GB: Foot and mouth crisis worsens : LUSENET : Grassroots Information Coordination Center (GICC) : One Thread

Britain's Foot-And-Mouth Crisis Worsens

By Ralph Gowling

LONDON (Reuters) - Britain's fast spreading foot-and-mouth outbreak threatens day-to-day life from children missing school to the cancellation of sports fixtures -- and may even delay a widely expected general election.

Prime Minister Tony Blair stepped up efforts Tuesday to stamp out the devastating livestock disease, holding emergency talks with senior ministers and announcing new draconian measures including fines of up to $7,215 to ensure people observe the ``no go'' status imposed on large tracts of rural Britain.

The scale of the week-long disaster was hitting home as the number of confirmed cases of foot-and-mouth disease leapt to 18 during the day from 12. They were also spread across the country.

The whole of Britain was having to come to terms with a crisis that could go on for weeks and possibly months -- while Europe remained on red alert in case the highly infectious disease spreads across the English Channel.

Television stations and newspapers carried more chilling pictures of thousands of animal carcasses being burned at sites across Britain and mainland Europe -- either because of infection or as a precaution.

Blair said in an Internet broadcast that the situation was ''grave'' and added: ``The funeral pyres of farm animals are the worst nightmare for livestock farmers.''

Horse racing was banned in Britain for a week and this weekend's rugby match between Ireland and Wales in Cardiff was postponed for fear that traveling horses and sports fans might carry the virus to previously unaffected areas.

Much At Stake For Blair

For Blair there is much at stake because opinion polls have suggested that a general election in April or May would propel him back into power for a second term with another huge parliamentary majority.

But holding an election campaign amid the contagious virus looks impossible and Blair now faces close scrutiny over his handling of the crisis that could affect his standing with voters.

``Some people are already ruling out April (for an election) a time when we're saying to everyone to stay out of the countryside,'' Doug Henderson, a senior politician in Blair's Labor Party, told the BBC.

``It may be that May is not possible either and therefore we may have to look beyond the summer even for a general election date.''

Clearly mindful of the powerful rural vote, Blair's Labor government announced a 168 million pound ($242.4 million) compensation package for beef, sheep and dairy farmers hit by foot-and-mouth -- a disease that can spread like wildfire through the air, on people's clothes and on vehicle tires.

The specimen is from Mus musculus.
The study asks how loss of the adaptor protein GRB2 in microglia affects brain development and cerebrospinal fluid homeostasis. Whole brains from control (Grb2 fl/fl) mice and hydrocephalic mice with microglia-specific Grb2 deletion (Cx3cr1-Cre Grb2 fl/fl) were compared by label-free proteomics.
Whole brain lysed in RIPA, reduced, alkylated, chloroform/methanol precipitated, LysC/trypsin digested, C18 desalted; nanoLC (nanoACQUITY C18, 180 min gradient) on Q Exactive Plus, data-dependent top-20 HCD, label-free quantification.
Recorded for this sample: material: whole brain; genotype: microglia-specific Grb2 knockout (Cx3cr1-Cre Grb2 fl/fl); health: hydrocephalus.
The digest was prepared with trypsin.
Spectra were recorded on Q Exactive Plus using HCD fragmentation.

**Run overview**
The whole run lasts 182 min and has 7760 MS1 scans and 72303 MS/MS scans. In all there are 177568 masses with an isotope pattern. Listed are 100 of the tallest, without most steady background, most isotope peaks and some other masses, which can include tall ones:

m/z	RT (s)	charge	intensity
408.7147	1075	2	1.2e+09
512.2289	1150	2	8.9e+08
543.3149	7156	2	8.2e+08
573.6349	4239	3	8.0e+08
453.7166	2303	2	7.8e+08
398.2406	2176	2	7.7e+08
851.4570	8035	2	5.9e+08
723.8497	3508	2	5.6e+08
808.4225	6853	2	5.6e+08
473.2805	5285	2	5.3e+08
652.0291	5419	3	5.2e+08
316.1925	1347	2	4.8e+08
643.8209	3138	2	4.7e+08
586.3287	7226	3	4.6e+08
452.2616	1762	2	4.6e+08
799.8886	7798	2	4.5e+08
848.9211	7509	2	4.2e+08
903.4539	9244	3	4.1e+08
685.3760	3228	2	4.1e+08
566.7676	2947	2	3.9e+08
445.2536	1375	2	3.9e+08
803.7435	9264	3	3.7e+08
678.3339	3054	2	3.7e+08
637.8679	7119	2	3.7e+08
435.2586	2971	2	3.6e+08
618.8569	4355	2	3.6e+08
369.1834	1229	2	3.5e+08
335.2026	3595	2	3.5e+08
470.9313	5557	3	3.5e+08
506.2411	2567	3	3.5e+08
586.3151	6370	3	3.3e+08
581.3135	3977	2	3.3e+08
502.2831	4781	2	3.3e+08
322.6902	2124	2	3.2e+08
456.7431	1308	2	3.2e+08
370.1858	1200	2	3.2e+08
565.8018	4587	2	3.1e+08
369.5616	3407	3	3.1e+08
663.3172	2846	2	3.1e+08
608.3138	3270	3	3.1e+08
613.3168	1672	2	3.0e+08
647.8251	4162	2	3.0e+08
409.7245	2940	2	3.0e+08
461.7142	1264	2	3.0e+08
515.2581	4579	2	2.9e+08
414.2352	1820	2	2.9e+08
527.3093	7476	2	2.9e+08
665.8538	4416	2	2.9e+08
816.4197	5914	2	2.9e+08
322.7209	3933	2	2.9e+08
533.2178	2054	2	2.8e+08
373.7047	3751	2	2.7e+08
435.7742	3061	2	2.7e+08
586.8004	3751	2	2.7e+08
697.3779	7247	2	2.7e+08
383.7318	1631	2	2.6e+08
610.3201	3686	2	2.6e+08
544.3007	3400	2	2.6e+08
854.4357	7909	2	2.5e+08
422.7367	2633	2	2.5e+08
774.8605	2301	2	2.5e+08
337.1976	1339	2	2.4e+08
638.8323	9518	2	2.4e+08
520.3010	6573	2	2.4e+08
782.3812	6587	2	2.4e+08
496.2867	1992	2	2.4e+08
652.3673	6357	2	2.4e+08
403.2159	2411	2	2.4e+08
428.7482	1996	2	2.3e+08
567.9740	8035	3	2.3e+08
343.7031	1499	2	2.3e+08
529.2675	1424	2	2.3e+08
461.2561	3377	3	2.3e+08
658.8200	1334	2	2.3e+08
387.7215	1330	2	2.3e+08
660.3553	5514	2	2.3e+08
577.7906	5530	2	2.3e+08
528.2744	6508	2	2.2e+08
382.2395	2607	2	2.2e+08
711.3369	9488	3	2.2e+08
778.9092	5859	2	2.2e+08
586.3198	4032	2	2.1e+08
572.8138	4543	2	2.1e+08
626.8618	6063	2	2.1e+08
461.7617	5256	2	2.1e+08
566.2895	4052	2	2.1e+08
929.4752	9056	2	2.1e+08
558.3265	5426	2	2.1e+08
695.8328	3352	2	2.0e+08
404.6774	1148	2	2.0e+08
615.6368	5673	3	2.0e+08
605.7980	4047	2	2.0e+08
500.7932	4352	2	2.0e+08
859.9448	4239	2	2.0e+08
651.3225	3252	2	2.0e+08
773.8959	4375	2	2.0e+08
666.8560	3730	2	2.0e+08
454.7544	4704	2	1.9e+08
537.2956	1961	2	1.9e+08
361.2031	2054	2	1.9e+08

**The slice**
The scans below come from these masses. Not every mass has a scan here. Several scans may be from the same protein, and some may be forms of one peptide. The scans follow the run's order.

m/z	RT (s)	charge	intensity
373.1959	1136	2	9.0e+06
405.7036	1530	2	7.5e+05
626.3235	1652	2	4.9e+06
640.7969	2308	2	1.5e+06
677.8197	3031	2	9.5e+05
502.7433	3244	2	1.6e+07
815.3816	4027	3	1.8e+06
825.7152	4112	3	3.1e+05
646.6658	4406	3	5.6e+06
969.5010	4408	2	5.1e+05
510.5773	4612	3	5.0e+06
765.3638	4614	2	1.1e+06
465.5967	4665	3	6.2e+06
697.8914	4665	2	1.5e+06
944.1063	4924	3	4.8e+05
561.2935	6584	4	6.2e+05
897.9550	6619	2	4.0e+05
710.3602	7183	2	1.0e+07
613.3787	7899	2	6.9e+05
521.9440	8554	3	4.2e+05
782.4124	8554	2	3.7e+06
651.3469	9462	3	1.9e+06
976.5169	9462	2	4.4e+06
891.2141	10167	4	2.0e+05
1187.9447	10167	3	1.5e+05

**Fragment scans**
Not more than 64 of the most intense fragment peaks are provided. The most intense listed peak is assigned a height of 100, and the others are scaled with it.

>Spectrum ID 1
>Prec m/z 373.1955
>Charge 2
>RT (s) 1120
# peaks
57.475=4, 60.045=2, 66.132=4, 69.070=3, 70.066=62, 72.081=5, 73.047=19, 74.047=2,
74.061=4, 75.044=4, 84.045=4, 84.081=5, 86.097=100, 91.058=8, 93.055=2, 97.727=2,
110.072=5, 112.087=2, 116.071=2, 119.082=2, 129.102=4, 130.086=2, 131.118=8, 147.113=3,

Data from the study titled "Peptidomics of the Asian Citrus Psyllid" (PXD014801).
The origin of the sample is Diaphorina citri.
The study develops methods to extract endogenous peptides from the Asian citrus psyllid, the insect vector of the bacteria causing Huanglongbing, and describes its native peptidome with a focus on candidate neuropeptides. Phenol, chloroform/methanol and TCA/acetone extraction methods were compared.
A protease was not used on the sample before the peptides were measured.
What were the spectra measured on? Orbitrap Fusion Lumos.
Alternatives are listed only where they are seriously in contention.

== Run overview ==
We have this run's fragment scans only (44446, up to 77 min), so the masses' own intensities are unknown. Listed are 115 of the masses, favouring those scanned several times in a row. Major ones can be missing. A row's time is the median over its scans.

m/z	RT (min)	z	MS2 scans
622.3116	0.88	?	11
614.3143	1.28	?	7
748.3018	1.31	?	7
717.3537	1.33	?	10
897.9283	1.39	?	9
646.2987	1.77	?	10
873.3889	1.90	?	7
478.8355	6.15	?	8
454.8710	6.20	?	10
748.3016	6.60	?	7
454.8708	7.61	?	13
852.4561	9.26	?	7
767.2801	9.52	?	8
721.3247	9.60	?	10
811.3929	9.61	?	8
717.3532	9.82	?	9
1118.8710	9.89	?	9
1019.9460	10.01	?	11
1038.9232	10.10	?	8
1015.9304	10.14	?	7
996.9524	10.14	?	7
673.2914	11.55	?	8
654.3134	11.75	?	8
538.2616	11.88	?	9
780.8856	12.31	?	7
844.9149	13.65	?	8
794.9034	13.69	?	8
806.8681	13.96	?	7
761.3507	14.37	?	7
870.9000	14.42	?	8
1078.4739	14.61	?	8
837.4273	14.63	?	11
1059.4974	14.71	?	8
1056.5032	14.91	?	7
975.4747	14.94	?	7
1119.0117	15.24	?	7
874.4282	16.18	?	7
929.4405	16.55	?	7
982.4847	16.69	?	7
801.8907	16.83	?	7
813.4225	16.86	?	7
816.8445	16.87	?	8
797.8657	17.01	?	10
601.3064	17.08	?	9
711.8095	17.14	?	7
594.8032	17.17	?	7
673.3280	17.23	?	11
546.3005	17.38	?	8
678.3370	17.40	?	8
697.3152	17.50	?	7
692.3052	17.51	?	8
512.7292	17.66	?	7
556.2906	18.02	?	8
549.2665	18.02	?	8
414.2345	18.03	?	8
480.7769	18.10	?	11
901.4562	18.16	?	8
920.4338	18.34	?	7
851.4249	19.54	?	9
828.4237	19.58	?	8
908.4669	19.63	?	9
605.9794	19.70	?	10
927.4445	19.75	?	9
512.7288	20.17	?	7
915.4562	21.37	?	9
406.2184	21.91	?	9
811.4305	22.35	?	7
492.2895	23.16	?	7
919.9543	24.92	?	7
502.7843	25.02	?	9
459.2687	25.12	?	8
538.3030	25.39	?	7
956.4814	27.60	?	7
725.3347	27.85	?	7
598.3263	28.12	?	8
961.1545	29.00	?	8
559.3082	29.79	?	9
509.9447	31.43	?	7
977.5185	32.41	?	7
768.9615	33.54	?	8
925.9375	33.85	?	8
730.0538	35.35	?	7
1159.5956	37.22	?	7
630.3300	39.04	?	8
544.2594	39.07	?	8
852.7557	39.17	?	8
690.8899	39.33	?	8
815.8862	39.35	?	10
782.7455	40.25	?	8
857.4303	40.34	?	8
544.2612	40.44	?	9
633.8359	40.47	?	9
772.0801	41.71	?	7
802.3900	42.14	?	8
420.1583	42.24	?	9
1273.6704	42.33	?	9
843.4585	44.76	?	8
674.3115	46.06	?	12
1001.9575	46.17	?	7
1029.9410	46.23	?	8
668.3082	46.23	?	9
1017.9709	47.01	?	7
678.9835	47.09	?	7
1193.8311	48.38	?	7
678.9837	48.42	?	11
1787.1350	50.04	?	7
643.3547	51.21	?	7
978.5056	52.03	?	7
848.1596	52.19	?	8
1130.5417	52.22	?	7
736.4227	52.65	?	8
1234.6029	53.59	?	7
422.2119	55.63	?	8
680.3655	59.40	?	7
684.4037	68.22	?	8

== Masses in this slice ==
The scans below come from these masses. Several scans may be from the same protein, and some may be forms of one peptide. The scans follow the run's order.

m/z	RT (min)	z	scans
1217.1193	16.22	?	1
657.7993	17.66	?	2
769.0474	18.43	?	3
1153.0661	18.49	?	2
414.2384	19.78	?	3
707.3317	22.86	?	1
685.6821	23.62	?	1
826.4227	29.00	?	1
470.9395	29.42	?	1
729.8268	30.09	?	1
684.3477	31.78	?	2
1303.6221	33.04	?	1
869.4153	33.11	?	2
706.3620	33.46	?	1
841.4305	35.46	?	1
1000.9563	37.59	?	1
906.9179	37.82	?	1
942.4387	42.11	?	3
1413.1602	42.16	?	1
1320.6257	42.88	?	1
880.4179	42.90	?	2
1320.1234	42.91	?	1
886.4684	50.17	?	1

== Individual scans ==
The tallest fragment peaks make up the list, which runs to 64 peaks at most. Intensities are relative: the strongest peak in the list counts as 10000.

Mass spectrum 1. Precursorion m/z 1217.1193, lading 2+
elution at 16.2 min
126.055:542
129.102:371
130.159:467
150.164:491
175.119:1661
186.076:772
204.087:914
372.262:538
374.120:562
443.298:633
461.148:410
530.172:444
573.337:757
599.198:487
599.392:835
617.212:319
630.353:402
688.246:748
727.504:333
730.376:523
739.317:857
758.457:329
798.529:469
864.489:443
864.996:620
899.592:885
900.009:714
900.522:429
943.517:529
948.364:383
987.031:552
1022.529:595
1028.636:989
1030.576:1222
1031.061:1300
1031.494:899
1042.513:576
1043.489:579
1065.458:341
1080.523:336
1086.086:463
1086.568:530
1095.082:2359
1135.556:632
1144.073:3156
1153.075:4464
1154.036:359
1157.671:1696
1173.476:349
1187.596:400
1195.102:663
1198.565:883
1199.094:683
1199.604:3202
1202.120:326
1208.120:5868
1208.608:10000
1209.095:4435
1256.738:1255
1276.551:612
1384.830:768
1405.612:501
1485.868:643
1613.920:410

The government extended the ban on the movement of all livestock within the country until March 16 and introduced fines to stop people using footpaths and bridleways in rural areas that had been closed because of the virus, which affects cows, pigs, sheep and goats. A worldwide ban on British livestock and animal products remained in force.

Europe Steps Up Crackdown

In Europe, a crackdown against the risk of foot-and-mouth gained momentum. Germany said it would extend a quarantine zone Wednesday around a farm where five sheep had come into contact with animals infected with foot-and-mouth but had not contracted the disease.

France announced it would destroy 20,000 sheep imported from Britain, and German and Dutch authorities ordered more animals to be slaughtered as a precaution.

Poland banned imports of livestock, including pigs, goats and sheep, from the European Union and other European countries.

Activity at livestock markets across Ireland was suspended and the government told farmers to cancel meetings and keep animal movements to a minimum.

But it was in everyday life that the effects of the disease were starting to be felt. British supermarket chiefs met Tuesday to discuss how to cope with the loss of supplies from their domestic producers.

``We can keep the shelves reasonably full as long as everybody remains relatively sensible,'' one retailer told Britain's Financial Times newspaper.

In some rural areas children were kept away from school for fear of spreading the virus. Parks and nature reserves remained closed to the public.

Britain's Jockey Club announced the outbreak had forced it to suspend all horse racing for one week starting Wednesday. The suspension immediately raised doubts about one of the highlights of the racing calendar -- the Cheltenham Gold Cup on March 15. The world's most famous steeplechase, the Grand National, is due to be held in early April.

In Dublin, the Irish government banned horse and greyhound meetings and imports of the animals from Britain.

The body representing Britain's one million anglers called on its members to stay out of the countryside and the Ramblers Association said it had been telling its 130,000 members not to walk in areas affected by foot-and-mouth and to avoid livestock.

($1-.6930 Pound)

-- Swissrose (, March 01, 2001

Moderation questions? read the FAQ